The Lumix SZ8 is an affordable point-and-shoot compact with a longer zoom range than most models at this price-point. For this money you’re normally getting a shorter zoom range, and rarely enjoying features like built-in Wifi.
The SZ8 has a 16 Megapixel CCD sensor which produces great quality images. Its 3 inch 460k dot LCD screen works well when the brightness has been boosted and the Wifi works with Panasonic’s excellent Image App for sharing photos and remote shooting.
Occasionally, the SZ8’s budget credentials leave it wanting. Its 720p video quality leaves a lot to be desired, it has mediocre continuous shooting, poor battery life and can only shoot short 10 minute HD video clips. But if you can live with those shortcomings it offers a great alternative to more expensive compact zooms. I should also add the major upgrade on the newer SZ10 is a screen that flips forward to face the subject for selfies.
Compared to IXUS 265 HS / ELPH 340 HS
On the Surface, the Lumix SZ8 has a lot in common with the IXUS 265 HS / ELPH 340 HS. The two are similarly proportioned (the extra 4mm thickness on the SZ8 is all lens bezel) and are within a few grams of each other in weight. They both have a 16 Megapixel sensor, they share the same screen dimensions, both have built-in Wifi and they even provide a similar number of shots from a fully charged battery.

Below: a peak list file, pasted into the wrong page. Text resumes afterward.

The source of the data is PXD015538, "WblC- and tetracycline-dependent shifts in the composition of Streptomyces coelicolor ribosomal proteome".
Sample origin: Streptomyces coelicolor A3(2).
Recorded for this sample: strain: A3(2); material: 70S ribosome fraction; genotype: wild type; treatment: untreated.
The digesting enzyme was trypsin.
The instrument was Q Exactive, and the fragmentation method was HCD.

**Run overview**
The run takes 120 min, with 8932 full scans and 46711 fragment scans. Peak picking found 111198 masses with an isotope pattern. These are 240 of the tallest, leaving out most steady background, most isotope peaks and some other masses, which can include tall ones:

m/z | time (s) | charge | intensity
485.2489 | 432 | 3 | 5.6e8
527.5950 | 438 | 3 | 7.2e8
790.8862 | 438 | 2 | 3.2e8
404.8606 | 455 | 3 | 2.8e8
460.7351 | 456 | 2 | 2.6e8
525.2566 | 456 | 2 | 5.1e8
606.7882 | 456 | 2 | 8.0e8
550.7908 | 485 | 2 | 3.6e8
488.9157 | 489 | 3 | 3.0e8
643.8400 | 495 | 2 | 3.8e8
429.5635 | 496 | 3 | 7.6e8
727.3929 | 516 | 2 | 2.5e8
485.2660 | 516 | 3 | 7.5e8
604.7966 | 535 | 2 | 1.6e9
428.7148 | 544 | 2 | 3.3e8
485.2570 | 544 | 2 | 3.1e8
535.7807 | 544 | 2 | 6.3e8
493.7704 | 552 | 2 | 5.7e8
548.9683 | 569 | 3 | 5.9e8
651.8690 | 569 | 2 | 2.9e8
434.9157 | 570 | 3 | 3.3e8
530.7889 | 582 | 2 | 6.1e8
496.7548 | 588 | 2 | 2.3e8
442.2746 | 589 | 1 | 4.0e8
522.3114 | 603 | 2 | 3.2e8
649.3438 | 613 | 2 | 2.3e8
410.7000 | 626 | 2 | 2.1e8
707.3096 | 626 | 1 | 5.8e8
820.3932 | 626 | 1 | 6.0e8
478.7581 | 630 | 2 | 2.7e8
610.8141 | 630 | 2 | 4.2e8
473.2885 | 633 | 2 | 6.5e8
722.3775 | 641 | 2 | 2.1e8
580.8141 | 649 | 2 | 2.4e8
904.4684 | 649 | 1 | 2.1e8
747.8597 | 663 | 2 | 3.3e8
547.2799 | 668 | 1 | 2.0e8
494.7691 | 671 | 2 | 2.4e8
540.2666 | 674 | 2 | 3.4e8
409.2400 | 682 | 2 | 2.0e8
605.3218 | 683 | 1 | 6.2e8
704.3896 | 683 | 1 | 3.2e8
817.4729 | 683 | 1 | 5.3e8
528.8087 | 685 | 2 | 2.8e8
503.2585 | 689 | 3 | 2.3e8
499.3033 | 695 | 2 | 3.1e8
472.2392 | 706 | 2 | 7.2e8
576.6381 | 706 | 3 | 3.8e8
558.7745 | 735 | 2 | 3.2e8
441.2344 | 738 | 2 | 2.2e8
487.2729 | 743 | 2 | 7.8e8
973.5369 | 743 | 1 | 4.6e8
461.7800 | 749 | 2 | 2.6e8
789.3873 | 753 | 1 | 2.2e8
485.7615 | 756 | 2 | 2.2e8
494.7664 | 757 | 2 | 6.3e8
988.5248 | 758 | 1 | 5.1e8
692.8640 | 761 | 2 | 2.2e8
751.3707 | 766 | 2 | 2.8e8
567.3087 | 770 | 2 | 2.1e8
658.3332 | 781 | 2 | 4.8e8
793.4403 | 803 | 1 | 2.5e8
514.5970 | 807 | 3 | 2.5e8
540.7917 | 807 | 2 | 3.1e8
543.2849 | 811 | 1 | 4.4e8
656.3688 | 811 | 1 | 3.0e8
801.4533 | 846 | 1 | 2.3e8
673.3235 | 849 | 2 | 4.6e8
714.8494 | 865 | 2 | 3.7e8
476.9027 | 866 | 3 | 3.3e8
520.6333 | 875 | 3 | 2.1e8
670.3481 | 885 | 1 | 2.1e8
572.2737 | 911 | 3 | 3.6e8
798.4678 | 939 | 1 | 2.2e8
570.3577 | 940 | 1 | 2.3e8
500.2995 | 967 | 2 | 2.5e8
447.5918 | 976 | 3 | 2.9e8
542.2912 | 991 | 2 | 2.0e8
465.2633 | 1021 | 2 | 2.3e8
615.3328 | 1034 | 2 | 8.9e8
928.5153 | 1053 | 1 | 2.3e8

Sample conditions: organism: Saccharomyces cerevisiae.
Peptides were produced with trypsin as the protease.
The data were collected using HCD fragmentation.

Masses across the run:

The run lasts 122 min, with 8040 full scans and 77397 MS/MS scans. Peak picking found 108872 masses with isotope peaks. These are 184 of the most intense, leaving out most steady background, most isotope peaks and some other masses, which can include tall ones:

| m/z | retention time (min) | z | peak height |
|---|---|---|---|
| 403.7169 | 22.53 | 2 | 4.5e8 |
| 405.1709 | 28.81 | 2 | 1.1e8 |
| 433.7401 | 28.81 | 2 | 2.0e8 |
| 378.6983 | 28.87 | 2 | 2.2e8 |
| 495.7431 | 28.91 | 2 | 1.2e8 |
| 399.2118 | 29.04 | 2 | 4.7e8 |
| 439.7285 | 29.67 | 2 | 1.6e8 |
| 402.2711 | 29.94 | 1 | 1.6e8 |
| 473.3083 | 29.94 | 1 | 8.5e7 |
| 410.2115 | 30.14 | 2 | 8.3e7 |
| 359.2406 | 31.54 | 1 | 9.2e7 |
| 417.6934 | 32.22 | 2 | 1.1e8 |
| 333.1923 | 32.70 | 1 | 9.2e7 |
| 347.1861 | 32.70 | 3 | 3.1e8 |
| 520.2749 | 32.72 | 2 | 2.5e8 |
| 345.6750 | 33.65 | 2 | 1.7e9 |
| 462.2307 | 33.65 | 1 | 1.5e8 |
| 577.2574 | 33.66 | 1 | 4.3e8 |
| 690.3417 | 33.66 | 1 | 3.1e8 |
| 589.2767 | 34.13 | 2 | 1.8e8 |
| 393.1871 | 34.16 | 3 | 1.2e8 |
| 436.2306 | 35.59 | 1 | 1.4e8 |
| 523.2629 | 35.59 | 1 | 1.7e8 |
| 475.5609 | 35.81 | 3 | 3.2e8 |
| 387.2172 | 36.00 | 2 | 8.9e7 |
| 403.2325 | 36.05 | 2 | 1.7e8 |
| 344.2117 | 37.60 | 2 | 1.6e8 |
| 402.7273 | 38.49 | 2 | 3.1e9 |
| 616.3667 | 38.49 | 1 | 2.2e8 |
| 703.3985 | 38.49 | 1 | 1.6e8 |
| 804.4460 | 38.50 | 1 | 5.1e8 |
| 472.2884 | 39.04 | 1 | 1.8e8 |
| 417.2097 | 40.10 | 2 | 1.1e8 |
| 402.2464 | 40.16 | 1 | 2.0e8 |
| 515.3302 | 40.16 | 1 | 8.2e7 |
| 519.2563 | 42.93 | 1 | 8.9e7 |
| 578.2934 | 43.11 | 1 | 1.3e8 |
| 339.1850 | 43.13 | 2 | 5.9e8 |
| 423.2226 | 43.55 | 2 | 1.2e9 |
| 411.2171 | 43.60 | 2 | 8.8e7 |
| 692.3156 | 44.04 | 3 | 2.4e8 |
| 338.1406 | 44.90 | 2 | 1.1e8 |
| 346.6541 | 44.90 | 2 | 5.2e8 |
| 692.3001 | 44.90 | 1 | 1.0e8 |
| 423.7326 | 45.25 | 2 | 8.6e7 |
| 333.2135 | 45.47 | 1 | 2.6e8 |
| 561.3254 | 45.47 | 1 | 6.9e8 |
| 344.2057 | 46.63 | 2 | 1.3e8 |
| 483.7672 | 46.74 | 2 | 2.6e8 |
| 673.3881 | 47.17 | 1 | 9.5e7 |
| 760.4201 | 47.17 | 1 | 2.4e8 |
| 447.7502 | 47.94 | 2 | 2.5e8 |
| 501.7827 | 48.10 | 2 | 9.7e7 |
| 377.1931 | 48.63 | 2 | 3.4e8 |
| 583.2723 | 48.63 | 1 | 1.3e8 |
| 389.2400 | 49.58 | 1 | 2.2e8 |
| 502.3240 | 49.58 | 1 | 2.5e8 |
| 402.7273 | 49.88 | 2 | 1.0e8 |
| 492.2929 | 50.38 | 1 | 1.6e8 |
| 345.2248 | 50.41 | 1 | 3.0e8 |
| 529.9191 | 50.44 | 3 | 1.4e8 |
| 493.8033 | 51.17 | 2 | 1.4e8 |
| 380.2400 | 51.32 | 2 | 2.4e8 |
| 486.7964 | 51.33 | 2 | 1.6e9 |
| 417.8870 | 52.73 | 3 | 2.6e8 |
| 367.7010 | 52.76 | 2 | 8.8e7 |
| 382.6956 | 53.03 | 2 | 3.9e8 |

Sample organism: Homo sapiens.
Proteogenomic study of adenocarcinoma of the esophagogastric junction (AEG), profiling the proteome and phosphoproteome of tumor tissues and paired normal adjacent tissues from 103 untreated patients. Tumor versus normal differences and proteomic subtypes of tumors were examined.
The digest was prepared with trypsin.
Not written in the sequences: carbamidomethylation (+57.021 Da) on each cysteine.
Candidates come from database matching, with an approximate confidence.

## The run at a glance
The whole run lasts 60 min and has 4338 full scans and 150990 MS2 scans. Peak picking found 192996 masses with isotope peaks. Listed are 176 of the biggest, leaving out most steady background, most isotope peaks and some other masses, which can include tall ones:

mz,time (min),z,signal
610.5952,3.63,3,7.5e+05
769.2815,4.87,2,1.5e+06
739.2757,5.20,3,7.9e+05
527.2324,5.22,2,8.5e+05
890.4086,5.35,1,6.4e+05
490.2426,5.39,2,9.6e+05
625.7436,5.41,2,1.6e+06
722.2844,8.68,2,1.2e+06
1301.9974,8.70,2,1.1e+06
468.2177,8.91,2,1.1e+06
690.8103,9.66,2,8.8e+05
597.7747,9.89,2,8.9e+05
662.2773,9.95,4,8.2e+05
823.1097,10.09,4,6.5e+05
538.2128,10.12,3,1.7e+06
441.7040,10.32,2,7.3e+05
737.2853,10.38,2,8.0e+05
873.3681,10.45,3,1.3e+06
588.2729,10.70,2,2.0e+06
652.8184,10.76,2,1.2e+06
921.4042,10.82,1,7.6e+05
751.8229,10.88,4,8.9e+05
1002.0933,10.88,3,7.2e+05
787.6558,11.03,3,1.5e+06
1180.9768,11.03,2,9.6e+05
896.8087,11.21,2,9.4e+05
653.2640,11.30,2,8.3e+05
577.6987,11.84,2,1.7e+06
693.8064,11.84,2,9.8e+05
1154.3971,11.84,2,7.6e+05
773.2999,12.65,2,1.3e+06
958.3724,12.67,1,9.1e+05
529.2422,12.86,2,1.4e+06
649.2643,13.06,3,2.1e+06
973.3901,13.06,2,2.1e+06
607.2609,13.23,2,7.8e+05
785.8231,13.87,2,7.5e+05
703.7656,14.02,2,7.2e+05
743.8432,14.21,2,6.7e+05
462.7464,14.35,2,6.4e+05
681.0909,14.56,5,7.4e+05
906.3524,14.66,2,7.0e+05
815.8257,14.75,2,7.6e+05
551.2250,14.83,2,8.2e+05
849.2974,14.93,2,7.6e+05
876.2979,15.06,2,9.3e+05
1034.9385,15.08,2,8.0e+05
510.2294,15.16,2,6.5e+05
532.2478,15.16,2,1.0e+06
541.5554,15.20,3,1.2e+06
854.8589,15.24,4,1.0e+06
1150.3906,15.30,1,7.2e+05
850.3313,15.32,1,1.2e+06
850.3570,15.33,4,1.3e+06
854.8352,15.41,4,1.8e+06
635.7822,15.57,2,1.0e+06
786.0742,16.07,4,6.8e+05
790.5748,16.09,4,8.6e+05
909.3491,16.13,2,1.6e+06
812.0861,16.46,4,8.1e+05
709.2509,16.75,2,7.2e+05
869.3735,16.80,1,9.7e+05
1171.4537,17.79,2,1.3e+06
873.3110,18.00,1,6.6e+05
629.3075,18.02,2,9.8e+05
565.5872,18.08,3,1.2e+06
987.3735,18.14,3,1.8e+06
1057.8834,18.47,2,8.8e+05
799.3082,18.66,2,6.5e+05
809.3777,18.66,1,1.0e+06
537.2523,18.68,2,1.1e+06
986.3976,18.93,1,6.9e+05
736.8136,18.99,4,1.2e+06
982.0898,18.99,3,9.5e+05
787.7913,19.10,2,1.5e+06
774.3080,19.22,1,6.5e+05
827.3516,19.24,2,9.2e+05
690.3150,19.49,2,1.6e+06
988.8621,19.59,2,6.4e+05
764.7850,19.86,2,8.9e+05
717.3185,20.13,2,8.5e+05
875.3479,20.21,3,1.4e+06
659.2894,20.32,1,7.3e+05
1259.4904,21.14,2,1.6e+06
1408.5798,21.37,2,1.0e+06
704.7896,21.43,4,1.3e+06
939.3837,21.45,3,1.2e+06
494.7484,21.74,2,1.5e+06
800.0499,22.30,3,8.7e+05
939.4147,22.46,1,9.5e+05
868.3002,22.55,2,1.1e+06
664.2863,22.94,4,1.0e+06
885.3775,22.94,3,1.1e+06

But look a little closer and significant differences begin to emerge. The Lumix SZ8 has a CCD sensor which, doesn’t match the high ISO noise performance of the IXUS 265 HS / ELPH 340 HS and doesn’t quite match its image quality. It also suffers from vertical purple streaking on movies when shooting subjects with bright highlights like sunlight reflecting on water.
Both have 460k 3 inch screens, but the one on the IXUS 265 HS / ELPH 340 HS is brighter, more contrasty, and has a wider angle of view. Both models are Wifi equipped but the IXUS 265 HS / ELPH 340 HS also has NFC so if you have an NFC equipped phone all you need do to establish a connection is tap the two devices together. In its favour the Panasonic Image App is more full featured allowing more versatile remote shooting and direct upload to sharing and social networks
Both have capable point-and-shoot Auto modes with scene detection, but the Lumix SZ8 has a much wider range of effects filters including Miniature mode which, as on the IXUS 265 HS / ELPH 340 HS, you can use for movie recording. The IXUS 265 HS / ELPH 340 HS miniature mode is more versatile though, with a moveable in-focus area and a choice of playback speeds. The SZ8 has nothing to match Creative shot, a short and simple root to creative compositions and effects on the IXUS 265 HS / ELPH 340 HS. Unless you’re fond of panoramas, in which case its very capable panorama mode will more than compensate.